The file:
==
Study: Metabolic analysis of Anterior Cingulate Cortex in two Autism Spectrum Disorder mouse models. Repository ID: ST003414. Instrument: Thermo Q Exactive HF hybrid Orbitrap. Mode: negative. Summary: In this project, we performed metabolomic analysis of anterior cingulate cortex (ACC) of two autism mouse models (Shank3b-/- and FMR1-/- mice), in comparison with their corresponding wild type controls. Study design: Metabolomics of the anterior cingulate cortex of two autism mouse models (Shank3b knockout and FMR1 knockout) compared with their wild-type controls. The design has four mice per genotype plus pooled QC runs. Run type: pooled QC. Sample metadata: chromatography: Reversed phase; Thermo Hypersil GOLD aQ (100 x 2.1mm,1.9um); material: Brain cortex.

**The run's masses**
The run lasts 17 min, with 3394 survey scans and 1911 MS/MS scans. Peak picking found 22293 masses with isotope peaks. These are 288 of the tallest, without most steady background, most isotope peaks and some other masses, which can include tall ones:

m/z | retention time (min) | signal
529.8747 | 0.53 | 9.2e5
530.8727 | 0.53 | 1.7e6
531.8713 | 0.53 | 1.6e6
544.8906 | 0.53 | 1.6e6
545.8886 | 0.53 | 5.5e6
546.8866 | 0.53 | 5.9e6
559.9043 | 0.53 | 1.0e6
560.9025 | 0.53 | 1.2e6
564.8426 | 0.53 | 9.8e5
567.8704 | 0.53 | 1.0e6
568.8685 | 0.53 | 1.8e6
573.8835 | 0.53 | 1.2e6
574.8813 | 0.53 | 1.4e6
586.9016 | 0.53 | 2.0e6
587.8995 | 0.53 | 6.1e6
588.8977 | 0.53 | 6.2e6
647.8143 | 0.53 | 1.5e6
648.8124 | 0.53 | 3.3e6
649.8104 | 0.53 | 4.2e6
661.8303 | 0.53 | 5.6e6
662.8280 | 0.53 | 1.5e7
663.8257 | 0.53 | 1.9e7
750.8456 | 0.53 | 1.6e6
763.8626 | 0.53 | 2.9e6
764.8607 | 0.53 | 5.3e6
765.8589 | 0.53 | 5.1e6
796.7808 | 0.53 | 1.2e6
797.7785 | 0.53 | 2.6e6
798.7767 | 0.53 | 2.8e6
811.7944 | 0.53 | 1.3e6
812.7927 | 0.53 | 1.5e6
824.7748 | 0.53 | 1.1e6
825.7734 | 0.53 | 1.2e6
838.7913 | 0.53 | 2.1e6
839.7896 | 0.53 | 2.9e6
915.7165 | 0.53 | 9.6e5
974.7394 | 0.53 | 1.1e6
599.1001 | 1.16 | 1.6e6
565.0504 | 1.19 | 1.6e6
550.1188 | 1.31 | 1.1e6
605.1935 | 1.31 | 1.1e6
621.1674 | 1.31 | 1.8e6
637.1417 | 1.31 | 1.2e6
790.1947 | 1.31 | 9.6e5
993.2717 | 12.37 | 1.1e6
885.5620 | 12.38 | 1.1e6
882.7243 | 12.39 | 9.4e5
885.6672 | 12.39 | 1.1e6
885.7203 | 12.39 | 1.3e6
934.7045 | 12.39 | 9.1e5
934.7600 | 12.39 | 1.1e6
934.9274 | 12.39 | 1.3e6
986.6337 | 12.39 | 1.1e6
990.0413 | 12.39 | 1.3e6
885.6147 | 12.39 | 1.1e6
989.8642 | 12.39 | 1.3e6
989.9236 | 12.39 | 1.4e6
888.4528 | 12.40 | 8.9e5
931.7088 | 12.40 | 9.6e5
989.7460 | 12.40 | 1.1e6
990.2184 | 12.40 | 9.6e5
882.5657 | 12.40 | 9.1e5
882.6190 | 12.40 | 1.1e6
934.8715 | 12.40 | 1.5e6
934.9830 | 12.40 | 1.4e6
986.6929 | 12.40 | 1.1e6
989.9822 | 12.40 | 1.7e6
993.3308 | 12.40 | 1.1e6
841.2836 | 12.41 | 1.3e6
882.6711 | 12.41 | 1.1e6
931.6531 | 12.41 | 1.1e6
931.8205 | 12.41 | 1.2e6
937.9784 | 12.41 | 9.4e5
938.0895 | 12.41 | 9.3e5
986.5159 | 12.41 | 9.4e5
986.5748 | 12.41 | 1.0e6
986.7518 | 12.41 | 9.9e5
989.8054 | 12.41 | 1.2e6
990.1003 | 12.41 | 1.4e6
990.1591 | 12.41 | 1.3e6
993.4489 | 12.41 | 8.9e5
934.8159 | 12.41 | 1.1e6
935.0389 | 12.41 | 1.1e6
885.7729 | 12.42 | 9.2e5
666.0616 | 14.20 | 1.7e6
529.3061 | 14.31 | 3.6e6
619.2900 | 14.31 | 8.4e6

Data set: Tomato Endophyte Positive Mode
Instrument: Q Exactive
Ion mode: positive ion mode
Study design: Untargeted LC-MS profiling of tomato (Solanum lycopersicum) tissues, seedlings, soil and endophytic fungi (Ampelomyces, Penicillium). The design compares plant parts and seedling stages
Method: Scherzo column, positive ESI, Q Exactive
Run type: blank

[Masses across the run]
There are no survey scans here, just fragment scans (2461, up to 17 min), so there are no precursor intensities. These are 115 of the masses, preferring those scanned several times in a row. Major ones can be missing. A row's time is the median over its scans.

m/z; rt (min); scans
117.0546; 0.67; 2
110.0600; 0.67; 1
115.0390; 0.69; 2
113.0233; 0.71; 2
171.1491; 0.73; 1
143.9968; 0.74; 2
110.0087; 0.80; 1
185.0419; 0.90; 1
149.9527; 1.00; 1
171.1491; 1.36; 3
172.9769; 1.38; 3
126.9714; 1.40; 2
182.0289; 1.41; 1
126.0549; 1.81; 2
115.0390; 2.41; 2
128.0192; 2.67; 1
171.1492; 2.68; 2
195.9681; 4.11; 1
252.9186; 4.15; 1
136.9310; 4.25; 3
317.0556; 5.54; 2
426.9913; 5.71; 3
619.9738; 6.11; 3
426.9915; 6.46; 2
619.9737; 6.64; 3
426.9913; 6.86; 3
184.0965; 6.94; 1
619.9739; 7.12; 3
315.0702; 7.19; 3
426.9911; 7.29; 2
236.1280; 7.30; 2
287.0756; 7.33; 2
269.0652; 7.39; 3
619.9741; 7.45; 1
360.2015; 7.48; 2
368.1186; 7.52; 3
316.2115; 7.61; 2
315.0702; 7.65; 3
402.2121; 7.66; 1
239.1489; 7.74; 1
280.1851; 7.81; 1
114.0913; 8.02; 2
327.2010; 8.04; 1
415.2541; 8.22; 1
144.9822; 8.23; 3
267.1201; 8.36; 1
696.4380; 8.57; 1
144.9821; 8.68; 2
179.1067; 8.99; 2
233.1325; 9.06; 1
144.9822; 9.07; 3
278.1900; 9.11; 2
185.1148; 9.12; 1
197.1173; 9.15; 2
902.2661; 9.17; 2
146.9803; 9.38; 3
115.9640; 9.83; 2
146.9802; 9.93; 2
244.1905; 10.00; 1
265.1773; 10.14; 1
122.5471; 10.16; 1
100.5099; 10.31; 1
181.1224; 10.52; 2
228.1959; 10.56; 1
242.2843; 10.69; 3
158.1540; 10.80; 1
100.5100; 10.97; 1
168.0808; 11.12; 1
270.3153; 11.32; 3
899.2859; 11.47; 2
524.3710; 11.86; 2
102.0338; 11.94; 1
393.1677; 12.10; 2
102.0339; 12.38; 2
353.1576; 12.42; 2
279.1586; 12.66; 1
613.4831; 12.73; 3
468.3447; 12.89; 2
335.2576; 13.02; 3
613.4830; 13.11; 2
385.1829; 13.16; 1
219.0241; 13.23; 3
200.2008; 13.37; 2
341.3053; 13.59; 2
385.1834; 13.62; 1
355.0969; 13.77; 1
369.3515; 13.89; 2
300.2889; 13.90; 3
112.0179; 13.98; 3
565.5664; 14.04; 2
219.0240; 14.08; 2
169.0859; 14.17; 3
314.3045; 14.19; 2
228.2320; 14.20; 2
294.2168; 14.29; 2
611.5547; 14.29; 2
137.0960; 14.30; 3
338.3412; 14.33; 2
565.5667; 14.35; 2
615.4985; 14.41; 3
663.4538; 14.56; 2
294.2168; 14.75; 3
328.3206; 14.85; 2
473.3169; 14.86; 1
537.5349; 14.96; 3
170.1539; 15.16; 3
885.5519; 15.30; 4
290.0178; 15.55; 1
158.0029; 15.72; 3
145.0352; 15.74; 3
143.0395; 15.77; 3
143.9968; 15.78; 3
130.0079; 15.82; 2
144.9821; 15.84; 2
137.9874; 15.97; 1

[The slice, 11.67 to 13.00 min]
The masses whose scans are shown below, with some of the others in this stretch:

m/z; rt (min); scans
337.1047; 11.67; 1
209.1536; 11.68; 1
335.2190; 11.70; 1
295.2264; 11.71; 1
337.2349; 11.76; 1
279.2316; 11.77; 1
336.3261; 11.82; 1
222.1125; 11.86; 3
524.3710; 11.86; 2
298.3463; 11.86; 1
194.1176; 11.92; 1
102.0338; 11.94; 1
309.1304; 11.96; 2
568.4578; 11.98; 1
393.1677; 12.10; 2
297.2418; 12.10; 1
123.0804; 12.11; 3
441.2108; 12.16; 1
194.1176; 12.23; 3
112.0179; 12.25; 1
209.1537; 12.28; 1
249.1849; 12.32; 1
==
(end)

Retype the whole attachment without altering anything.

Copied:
Study: Metabolic analysis of Anterior Cingulate Cortex in two Autism Spectrum Disorder mouse models. Repository ID: ST003414. Instrument: Thermo Q Exactive HF hybrid Orbitrap. Mode: negative. Summary: In this project, we performed metabolomic analysis of anterior cingulate cortex (ACC) of two autism mouse models (Shank3b-/- and FMR1-/- mice), in comparison with their corresponding wild type controls. Study design: Metabolomics of the anterior cingulate cortex of two autism mouse models (Shank3b knockout and FMR1 knockout) compared with their wild-type controls. The design has four mice per genotype plus pooled QC runs. Run type: pooled QC. Sample metadata: chromatography: Reversed phase; Thermo Hypersil GOLD aQ (100 x 2.1mm,1.9um); material: Brain cortex.

**The run's masses**
The run lasts 17 min, with 3394 survey scans and 1911 MS/MS scans. Peak picking found 22293 masses with isotope peaks. These are 288 of the tallest, without most steady background, most isotope peaks and some other masses, which can include tall ones:

m/z | retention time (min) | signal
529.8747 | 0.53 | 9.2e5
530.8727 | 0.53 | 1.7e6
531.8713 | 0.53 | 1.6e6
544.8906 | 0.53 | 1.6e6
545.8886 | 0.53 | 5.5e6
546.8866 | 0.53 | 5.9e6
559.9043 | 0.53 | 1.0e6
560.9025 | 0.53 | 1.2e6
564.8426 | 0.53 | 9.8e5
567.8704 | 0.53 | 1.0e6
568.8685 | 0.53 | 1.8e6
573.8835 | 0.53 | 1.2e6
574.8813 | 0.53 | 1.4e6
586.9016 | 0.53 | 2.0e6
587.8995 | 0.53 | 6.1e6
588.8977 | 0.53 | 6.2e6
647.8143 | 0.53 | 1.5e6
648.8124 | 0.53 | 3.3e6
649.8104 | 0.53 | 4.2e6
661.8303 | 0.53 | 5.6e6
662.8280 | 0.53 | 1.5e7
663.8257 | 0.53 | 1.9e7
750.8456 | 0.53 | 1.6e6
763.8626 | 0.53 | 2.9e6
764.8607 | 0.53 | 5.3e6
765.8589 | 0.53 | 5.1e6
796.7808 | 0.53 | 1.2e6
797.7785 | 0.53 | 2.6e6
798.7767 | 0.53 | 2.8e6
811.7944 | 0.53 | 1.3e6
812.7927 | 0.53 | 1.5e6
824.7748 | 0.53 | 1.1e6
825.7734 | 0.53 | 1.2e6
838.7913 | 0.53 | 2.1e6
839.7896 | 0.53 | 2.9e6
915.7165 | 0.53 | 9.6e5
974.7394 | 0.53 | 1.1e6
599.1001 | 1.16 | 1.6e6
565.0504 | 1.19 | 1.6e6
550.1188 | 1.31 | 1.1e6
605.1935 | 1.31 | 1.1e6
621.1674 | 1.31 | 1.8e6
637.1417 | 1.31 | 1.2e6
790.1947 | 1.31 | 9.6e5
993.2717 | 12.37 | 1.1e6
885.5620 | 12.38 | 1.1e6
882.7243 | 12.39 | 9.4e5
885.6672 | 12.39 | 1.1e6
885.7203 | 12.39 | 1.3e6
934.7045 | 12.39 | 9.1e5
934.7600 | 12.39 | 1.1e6
934.9274 | 12.39 | 1.3e6
986.6337 | 12.39 | 1.1e6
990.0413 | 12.39 | 1.3e6
885.6147 | 12.39 | 1.1e6
989.8642 | 12.39 | 1.3e6
989.9236 | 12.39 | 1.4e6
888.4528 | 12.40 | 8.9e5
931.7088 | 12.40 | 9.6e5
989.7460 | 12.40 | 1.1e6
990.2184 | 12.40 | 9.6e5
882.5657 | 12.40 | 9.1e5
882.6190 | 12.40 | 1.1e6
934.8715 | 12.40 | 1.5e6
934.9830 | 12.40 | 1.4e6
986.6929 | 12.40 | 1.1e6
989.9822 | 12.40 | 1.7e6
993.3308 | 12.40 | 1.1e6
841.2836 | 12.41 | 1.3e6
882.6711 | 12.41 | 1.1e6
931.6531 | 12.41 | 1.1e6
931.8205 | 12.41 | 1.2e6
937.9784 | 12.41 | 9.4e5
938.0895 | 12.41 | 9.3e5
986.5159 | 12.41 | 9.4e5
986.5748 | 12.41 | 1.0e6
986.7518 | 12.41 | 9.9e5
989.8054 | 12.41 | 1.2e6
990.1003 | 12.41 | 1.4e6
990.1591 | 12.41 | 1.3e6
993.4489 | 12.41 | 8.9e5
934.8159 | 12.41 | 1.1e6
935.0389 | 12.41 | 1.1e6
885.7729 | 12.42 | 9.2e5
666.0616 | 14.20 | 1.7e6
529.3061 | 14.31 | 3.6e6
619.2900 | 14.31 | 8.4e6

Data set: Tomato Endophyte Positive Mode
Instrument: Q Exactive
Ion mode: positive ion mode
Study design: Untargeted LC-MS profiling of tomato (Solanum lycopersicum) tissues, seedlings, soil and endophytic fungi (Ampelomyces, Penicillium). The design compares plant parts and seedling stages
Method: Scherzo column, positive ESI, Q Exactive
Run type: blank

[Masses across the run]
There are no survey scans here, just fragment scans (2461, up to 17 min), so there are no precursor intensities. These are 115 of the masses, preferring those scanned several times in a row. Major ones can be missing. A row's time is the median over its scans.

m/z; rt (min); scans
117.0546; 0.67; 2
110.0600; 0.67; 1
115.0390; 0.69; 2
113.0233; 0.71; 2
171.1491; 0.73; 1
143.9968; 0.74; 2
110.0087; 0.80; 1
185.0419; 0.90; 1
149.9527; 1.00; 1
171.1491; 1.36; 3
172.9769; 1.38; 3
126.9714; 1.40; 2
182.0289; 1.41; 1
126.0549; 1.81; 2
115.0390; 2.41; 2
128.0192; 2.67; 1
171.1492; 2.68; 2
195.9681; 4.11; 1
252.9186; 4.15; 1
136.9310; 4.25; 3
317.0556; 5.54; 2
426.9913; 5.71; 3
619.9738; 6.11; 3
426.9915; 6.46; 2
619.9737; 6.64; 3
426.9913; 6.86; 3
184.0965; 6.94; 1
619.9739; 7.12; 3
315.0702; 7.19; 3
426.9911; 7.29; 2
236.1280; 7.30; 2
287.0756; 7.33; 2
269.0652; 7.39; 3
619.9741; 7.45; 1
360.2015; 7.48; 2
368.1186; 7.52; 3
316.2115; 7.61; 2
315.0702; 7.65; 3
402.2121; 7.66; 1
239.1489; 7.74; 1
280.1851; 7.81; 1
114.0913; 8.02; 2
327.2010; 8.04; 1
415.2541; 8.22; 1
144.9822; 8.23; 3
267.1201; 8.36; 1
696.4380; 8.57; 1
144.9821; 8.68; 2
179.1067; 8.99; 2
233.1325; 9.06; 1
144.9822; 9.07; 3
278.1900; 9.11; 2
185.1148; 9.12; 1
197.1173; 9.15; 2
902.2661; 9.17; 2
146.9803; 9.38; 3
115.9640; 9.83; 2
146.9802; 9.93; 2
244.1905; 10.00; 1
265.1773; 10.14; 1
122.5471; 10.16; 1
100.5099; 10.31; 1
181.1224; 10.52; 2
228.1959; 10.56; 1
242.2843; 10.69; 3
158.1540; 10.80; 1
100.5100; 10.97; 1
168.0808; 11.12; 1
270.3153; 11.32; 3
899.2859; 11.47; 2
524.3710; 11.86; 2
102.0338; 11.94; 1
393.1677; 12.10; 2
102.0339; 12.38; 2
353.1576; 12.42; 2
279.1586; 12.66; 1
613.4831; 12.73; 3
468.3447; 12.89; 2
335.2576; 13.02; 3
613.4830; 13.11; 2
385.1829; 13.16; 1
219.0241; 13.23; 3
200.2008; 13.37; 2
341.3053; 13.59; 2
385.1834; 13.62; 1
355.0969; 13.77; 1
369.3515; 13.89; 2
300.2889; 13.90; 3
112.0179; 13.98; 3
565.5664; 14.04; 2
219.0240; 14.08; 2
169.0859; 14.17; 3
314.3045; 14.19; 2
228.2320; 14.20; 2
294.2168; 14.29; 2
611.5547; 14.29; 2
137.0960; 14.30; 3
338.3412; 14.33; 2
565.5667; 14.35; 2
615.4985; 14.41; 3
663.4538; 14.56; 2
294.2168; 14.75; 3
328.3206; 14.85; 2
473.3169; 14.86; 1
537.5349; 14.96; 3
170.1539; 15.16; 3
885.5519; 15.30; 4
290.0178; 15.55; 1
158.0029; 15.72; 3
145.0352; 15.74; 3
143.0395; 15.77; 3
143.9968; 15.78; 3
130.0079; 15.82; 2
144.9821; 15.84; 2
137.9874; 15.97; 1

[The slice, 11.67 to 13.00 min]
The masses whose scans are shown below, with some of the others in this stretch:

m/z; rt (min); scans
337.1047; 11.67; 1
209.1536; 11.68; 1
335.2190; 11.70; 1
295.2264; 11.71; 1
337.2349; 11.76; 1
279.2316; 11.77; 1
336.3261; 11.82; 1
222.1125; 11.86; 3
524.3710; 11.86; 2
298.3463; 11.86; 1
194.1176; 11.92; 1
102.0338; 11.94; 1
309.1304; 11.96; 2
568.4578; 11.98; 1
393.1677; 12.10; 2
297.2418; 12.10; 1
123.0804; 12.11; 3
441.2108; 12.16; 1
194.1176; 12.23; 3
112.0179; 12.25; 1
209.1537; 12.28; 1
249.1849; 12.32; 1